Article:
By Jane Dail
The Daily Reflector
Wednesday, October 29, 2014
While the board of trustees approved a budget for the 2014-15 school year, Pitt Community College officials are planning for budget cuts in the near future.
PCC President Dennis Massey said the college already plans to talk to the legislature about the two-year budget, which would start in July.
“We are already developing our agenda for the long session, which begins in January,” he said.
Massey said the college already has been asked by the N.C. Community College System to set aside a 2 percent reversion, about $895,000, for this fiscal year in case there are revenue problems at the state level. He said Gov. Pat McCrory also has asked for another 2 percent cut next year.
“We would prefer not to put that completely on the students in terms of tuition increase,” he said. “We’ve made it a blend, a proposal if taken. It’s a blend of tuition increases and cuts to programs. The reality is that across the state there is an effort to slim down, and we’re doing everything we can to minimize the cuts here.”
Massey said he believes PCC is in a better position than many other community colleges because of enrollment but also because of the faculty and staff.
“They’ve really gone the extra mile, and I think we are doing a good job in serving the area and following through with the (strategic goals) of the college,” he said.
The board also accepted a budget for this fiscal year of $120,085,754, which is $1.5 million higher than previous year. Board member Tyree Walker said one of the main reasons for the increase was due to a $1,000 salary increase and additional funding from McCrory’s Closing the Skills Gap initiative.
The board of trustees also discussed an audit conducted for the 2012-13 year, which had two findings related to continuing education.
One finding was that the college was granting inappropriate fee waivers to members of the U.S. Air Force and Marine Corps. Military personnel are not listed in the state general statutes as able to have fees and tuition waived in community colleges.
The other finding was that in the spring of 2012, hours were miscalculated and over-reported for the budget for full-time students for non-regularly scheduled classes.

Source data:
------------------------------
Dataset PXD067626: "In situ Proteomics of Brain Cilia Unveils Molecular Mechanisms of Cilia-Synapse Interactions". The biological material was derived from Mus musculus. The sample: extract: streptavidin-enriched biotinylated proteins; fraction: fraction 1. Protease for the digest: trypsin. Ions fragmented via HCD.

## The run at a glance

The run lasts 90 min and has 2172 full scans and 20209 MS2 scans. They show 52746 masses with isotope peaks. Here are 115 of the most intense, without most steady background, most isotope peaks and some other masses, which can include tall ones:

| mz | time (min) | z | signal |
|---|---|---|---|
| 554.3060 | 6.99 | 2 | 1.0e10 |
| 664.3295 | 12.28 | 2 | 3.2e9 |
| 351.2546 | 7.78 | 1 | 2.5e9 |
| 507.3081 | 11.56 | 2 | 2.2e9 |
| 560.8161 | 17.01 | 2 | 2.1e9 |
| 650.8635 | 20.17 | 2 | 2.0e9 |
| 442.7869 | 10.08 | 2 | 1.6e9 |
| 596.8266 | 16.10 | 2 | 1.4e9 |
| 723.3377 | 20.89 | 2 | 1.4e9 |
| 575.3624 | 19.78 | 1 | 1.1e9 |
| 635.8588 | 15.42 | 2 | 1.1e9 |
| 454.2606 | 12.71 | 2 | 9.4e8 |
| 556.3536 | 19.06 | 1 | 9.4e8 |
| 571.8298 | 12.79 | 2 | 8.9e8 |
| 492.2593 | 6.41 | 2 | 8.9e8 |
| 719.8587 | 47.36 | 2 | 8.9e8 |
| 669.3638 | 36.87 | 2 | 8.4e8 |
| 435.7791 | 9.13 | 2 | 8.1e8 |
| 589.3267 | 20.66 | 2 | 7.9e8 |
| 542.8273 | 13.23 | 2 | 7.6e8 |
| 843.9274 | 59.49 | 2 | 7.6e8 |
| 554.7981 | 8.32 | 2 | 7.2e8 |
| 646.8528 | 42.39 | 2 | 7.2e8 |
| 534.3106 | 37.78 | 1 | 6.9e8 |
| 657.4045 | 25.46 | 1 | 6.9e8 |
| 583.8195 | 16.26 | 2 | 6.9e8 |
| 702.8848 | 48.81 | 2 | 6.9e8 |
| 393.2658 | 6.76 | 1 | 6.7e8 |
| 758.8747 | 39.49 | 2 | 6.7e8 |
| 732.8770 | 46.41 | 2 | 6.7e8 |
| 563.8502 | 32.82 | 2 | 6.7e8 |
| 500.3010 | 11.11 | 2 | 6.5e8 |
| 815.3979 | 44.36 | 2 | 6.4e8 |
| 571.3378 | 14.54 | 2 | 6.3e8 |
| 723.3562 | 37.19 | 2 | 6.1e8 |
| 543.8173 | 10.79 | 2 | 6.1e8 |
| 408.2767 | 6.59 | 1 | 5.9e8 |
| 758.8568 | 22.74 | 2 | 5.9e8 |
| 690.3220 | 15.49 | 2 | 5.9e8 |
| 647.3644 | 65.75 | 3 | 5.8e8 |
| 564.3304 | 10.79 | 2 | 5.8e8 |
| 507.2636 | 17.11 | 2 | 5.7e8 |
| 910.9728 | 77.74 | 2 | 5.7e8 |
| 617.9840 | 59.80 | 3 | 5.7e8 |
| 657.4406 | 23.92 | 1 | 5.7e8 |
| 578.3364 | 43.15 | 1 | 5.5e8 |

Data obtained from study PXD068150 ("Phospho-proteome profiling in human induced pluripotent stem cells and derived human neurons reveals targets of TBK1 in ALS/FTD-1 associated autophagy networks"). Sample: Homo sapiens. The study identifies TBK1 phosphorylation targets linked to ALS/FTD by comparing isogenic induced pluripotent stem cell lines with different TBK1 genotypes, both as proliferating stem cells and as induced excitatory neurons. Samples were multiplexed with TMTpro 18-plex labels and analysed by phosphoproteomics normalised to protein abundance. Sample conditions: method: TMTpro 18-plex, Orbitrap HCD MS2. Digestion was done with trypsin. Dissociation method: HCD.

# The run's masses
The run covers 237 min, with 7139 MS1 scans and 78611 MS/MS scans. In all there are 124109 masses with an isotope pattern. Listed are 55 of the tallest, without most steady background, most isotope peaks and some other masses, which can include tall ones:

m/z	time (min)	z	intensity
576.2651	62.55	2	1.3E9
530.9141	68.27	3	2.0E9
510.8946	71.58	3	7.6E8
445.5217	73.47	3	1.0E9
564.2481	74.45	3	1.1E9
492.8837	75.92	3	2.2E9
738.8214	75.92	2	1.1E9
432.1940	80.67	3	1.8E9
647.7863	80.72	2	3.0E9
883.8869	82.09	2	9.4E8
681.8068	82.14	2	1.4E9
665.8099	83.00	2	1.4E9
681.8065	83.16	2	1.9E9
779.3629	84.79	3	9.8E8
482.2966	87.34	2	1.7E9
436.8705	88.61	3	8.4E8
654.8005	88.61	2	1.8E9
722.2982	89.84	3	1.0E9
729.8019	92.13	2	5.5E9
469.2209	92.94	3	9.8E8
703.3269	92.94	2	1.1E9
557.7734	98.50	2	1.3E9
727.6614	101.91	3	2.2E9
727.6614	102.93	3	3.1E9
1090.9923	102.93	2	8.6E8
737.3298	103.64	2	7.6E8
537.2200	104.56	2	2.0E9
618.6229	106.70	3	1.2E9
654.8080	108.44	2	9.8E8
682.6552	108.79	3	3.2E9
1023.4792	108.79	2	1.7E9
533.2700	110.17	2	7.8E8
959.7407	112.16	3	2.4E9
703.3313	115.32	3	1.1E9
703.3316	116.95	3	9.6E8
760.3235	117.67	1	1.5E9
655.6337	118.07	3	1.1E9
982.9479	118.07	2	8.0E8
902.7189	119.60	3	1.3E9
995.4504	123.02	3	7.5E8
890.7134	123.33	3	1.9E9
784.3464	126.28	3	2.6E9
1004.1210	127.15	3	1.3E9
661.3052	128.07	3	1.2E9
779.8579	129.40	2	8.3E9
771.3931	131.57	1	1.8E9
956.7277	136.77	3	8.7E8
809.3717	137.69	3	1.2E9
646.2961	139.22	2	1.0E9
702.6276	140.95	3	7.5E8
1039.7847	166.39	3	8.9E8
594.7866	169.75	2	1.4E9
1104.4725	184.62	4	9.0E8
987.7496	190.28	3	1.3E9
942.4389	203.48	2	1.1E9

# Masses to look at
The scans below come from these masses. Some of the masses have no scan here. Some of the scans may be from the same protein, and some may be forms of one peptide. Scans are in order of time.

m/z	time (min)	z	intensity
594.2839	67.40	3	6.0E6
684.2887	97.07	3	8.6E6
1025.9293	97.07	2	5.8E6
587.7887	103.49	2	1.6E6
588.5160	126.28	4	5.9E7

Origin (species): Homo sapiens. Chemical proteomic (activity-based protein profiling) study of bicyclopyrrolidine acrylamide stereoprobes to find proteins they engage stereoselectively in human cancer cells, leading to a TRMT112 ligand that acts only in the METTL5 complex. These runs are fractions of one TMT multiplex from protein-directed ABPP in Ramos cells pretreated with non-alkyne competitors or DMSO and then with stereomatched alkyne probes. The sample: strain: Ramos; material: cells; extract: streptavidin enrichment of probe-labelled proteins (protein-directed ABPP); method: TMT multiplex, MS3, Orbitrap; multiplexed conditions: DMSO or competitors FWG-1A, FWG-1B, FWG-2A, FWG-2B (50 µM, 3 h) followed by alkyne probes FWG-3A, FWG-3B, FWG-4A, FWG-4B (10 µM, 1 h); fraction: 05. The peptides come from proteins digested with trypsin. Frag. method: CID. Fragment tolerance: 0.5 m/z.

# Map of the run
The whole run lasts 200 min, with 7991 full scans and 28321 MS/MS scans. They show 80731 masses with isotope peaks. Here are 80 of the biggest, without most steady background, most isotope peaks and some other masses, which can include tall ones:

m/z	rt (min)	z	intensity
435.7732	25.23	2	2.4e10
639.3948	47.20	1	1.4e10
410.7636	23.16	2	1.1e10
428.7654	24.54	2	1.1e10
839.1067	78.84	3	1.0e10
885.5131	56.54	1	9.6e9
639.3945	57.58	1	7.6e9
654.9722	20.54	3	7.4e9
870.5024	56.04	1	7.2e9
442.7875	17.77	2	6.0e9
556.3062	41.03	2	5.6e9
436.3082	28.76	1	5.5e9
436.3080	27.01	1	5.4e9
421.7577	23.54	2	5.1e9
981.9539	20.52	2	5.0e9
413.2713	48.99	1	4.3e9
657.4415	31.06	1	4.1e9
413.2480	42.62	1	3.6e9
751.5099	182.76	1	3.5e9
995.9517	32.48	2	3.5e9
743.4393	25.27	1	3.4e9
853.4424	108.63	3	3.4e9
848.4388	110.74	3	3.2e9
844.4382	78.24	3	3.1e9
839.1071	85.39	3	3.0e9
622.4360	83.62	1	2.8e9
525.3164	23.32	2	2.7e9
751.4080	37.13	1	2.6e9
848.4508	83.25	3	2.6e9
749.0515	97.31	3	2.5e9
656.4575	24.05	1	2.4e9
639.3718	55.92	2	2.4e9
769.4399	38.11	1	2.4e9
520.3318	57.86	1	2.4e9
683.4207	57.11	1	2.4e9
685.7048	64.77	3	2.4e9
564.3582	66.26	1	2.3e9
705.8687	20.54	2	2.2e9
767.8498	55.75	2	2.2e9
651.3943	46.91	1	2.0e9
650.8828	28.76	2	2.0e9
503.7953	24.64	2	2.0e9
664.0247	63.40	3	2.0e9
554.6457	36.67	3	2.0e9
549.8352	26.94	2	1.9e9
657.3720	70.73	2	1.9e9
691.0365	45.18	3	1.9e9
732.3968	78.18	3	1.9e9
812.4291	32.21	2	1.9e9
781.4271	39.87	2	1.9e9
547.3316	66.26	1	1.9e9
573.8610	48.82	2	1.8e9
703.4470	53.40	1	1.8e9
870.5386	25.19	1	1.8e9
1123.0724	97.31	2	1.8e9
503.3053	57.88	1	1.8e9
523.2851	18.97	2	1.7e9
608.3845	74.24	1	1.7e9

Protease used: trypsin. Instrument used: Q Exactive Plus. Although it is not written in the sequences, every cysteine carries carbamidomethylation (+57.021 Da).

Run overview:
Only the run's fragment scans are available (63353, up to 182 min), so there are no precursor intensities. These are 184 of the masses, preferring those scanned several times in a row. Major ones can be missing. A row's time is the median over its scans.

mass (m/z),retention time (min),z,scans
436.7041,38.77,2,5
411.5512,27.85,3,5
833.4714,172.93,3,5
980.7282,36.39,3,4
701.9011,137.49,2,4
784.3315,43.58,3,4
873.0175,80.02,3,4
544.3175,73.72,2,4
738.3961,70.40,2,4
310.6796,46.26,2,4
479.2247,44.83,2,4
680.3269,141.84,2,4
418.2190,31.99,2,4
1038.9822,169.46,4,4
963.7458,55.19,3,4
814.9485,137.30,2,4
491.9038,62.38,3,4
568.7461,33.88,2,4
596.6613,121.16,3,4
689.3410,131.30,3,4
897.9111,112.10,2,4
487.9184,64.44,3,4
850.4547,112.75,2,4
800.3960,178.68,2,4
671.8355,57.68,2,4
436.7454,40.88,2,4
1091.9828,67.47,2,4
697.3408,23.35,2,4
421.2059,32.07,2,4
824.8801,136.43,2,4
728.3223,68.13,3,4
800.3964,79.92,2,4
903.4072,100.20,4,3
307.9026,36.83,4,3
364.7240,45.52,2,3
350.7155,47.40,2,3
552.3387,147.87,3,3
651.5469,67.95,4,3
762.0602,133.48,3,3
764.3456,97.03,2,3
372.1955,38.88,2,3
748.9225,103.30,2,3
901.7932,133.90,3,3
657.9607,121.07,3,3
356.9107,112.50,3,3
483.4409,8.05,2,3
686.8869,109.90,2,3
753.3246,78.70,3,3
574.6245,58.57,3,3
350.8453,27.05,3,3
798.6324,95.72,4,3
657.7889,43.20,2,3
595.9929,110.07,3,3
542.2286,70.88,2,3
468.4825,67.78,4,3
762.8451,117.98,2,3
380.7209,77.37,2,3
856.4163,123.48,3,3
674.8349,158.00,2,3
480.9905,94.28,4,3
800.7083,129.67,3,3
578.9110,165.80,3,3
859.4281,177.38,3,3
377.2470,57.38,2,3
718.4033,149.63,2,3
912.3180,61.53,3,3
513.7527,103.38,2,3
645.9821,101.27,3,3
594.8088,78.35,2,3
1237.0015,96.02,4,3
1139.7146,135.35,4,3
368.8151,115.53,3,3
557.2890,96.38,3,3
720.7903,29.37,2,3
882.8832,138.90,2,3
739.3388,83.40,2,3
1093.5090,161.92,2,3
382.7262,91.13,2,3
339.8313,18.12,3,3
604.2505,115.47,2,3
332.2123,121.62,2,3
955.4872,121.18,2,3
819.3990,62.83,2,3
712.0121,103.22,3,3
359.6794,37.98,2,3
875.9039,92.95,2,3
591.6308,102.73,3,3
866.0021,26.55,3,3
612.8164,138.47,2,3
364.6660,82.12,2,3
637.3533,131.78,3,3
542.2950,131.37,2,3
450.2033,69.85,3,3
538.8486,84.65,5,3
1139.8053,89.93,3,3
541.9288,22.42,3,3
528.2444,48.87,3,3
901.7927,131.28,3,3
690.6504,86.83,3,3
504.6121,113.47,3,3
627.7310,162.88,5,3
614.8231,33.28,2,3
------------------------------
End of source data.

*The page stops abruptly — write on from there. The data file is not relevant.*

Walker said those items have since been corrected.
Rick Owens, vice president of administrative services, also reported that PCC started its process of reviewing criminal background checks for all employees last year and will continue to do it this year.
He said since the checks started, PCC officials have found eight “adverse actions,” where people were not hired due to past convictions.
Meeting documents stated potential employees and federal work-study students were not hired for reasons including number of convictions, nature of convictions relative to position, time elapsed since conviction, evidence of successful employment in a similar position since conviction and whether the applicant would pose an unreasonable risk.
Owens said the personnel committee has been discussing ways to ensure consistency.
“(We need to ensure) if we have two individuals with the same backgrounds are treated the exact same,” he said.
Other items discussed at the meeting include:
- PCC is still in talks to purchase a Bank of America building in Farmville for a possible location there, although board Chairman Charles Long said this has not been finalized yet.
PCC officials discussed participating in a regional Workforce Summit on Oct. 2, which helped businesses and industries communicate with community colleges.
- The college hired an assistant vice president of information technology, the last senior management position that was empty.
Contact Jane Dail at jdail@reflector or 252-329-9585.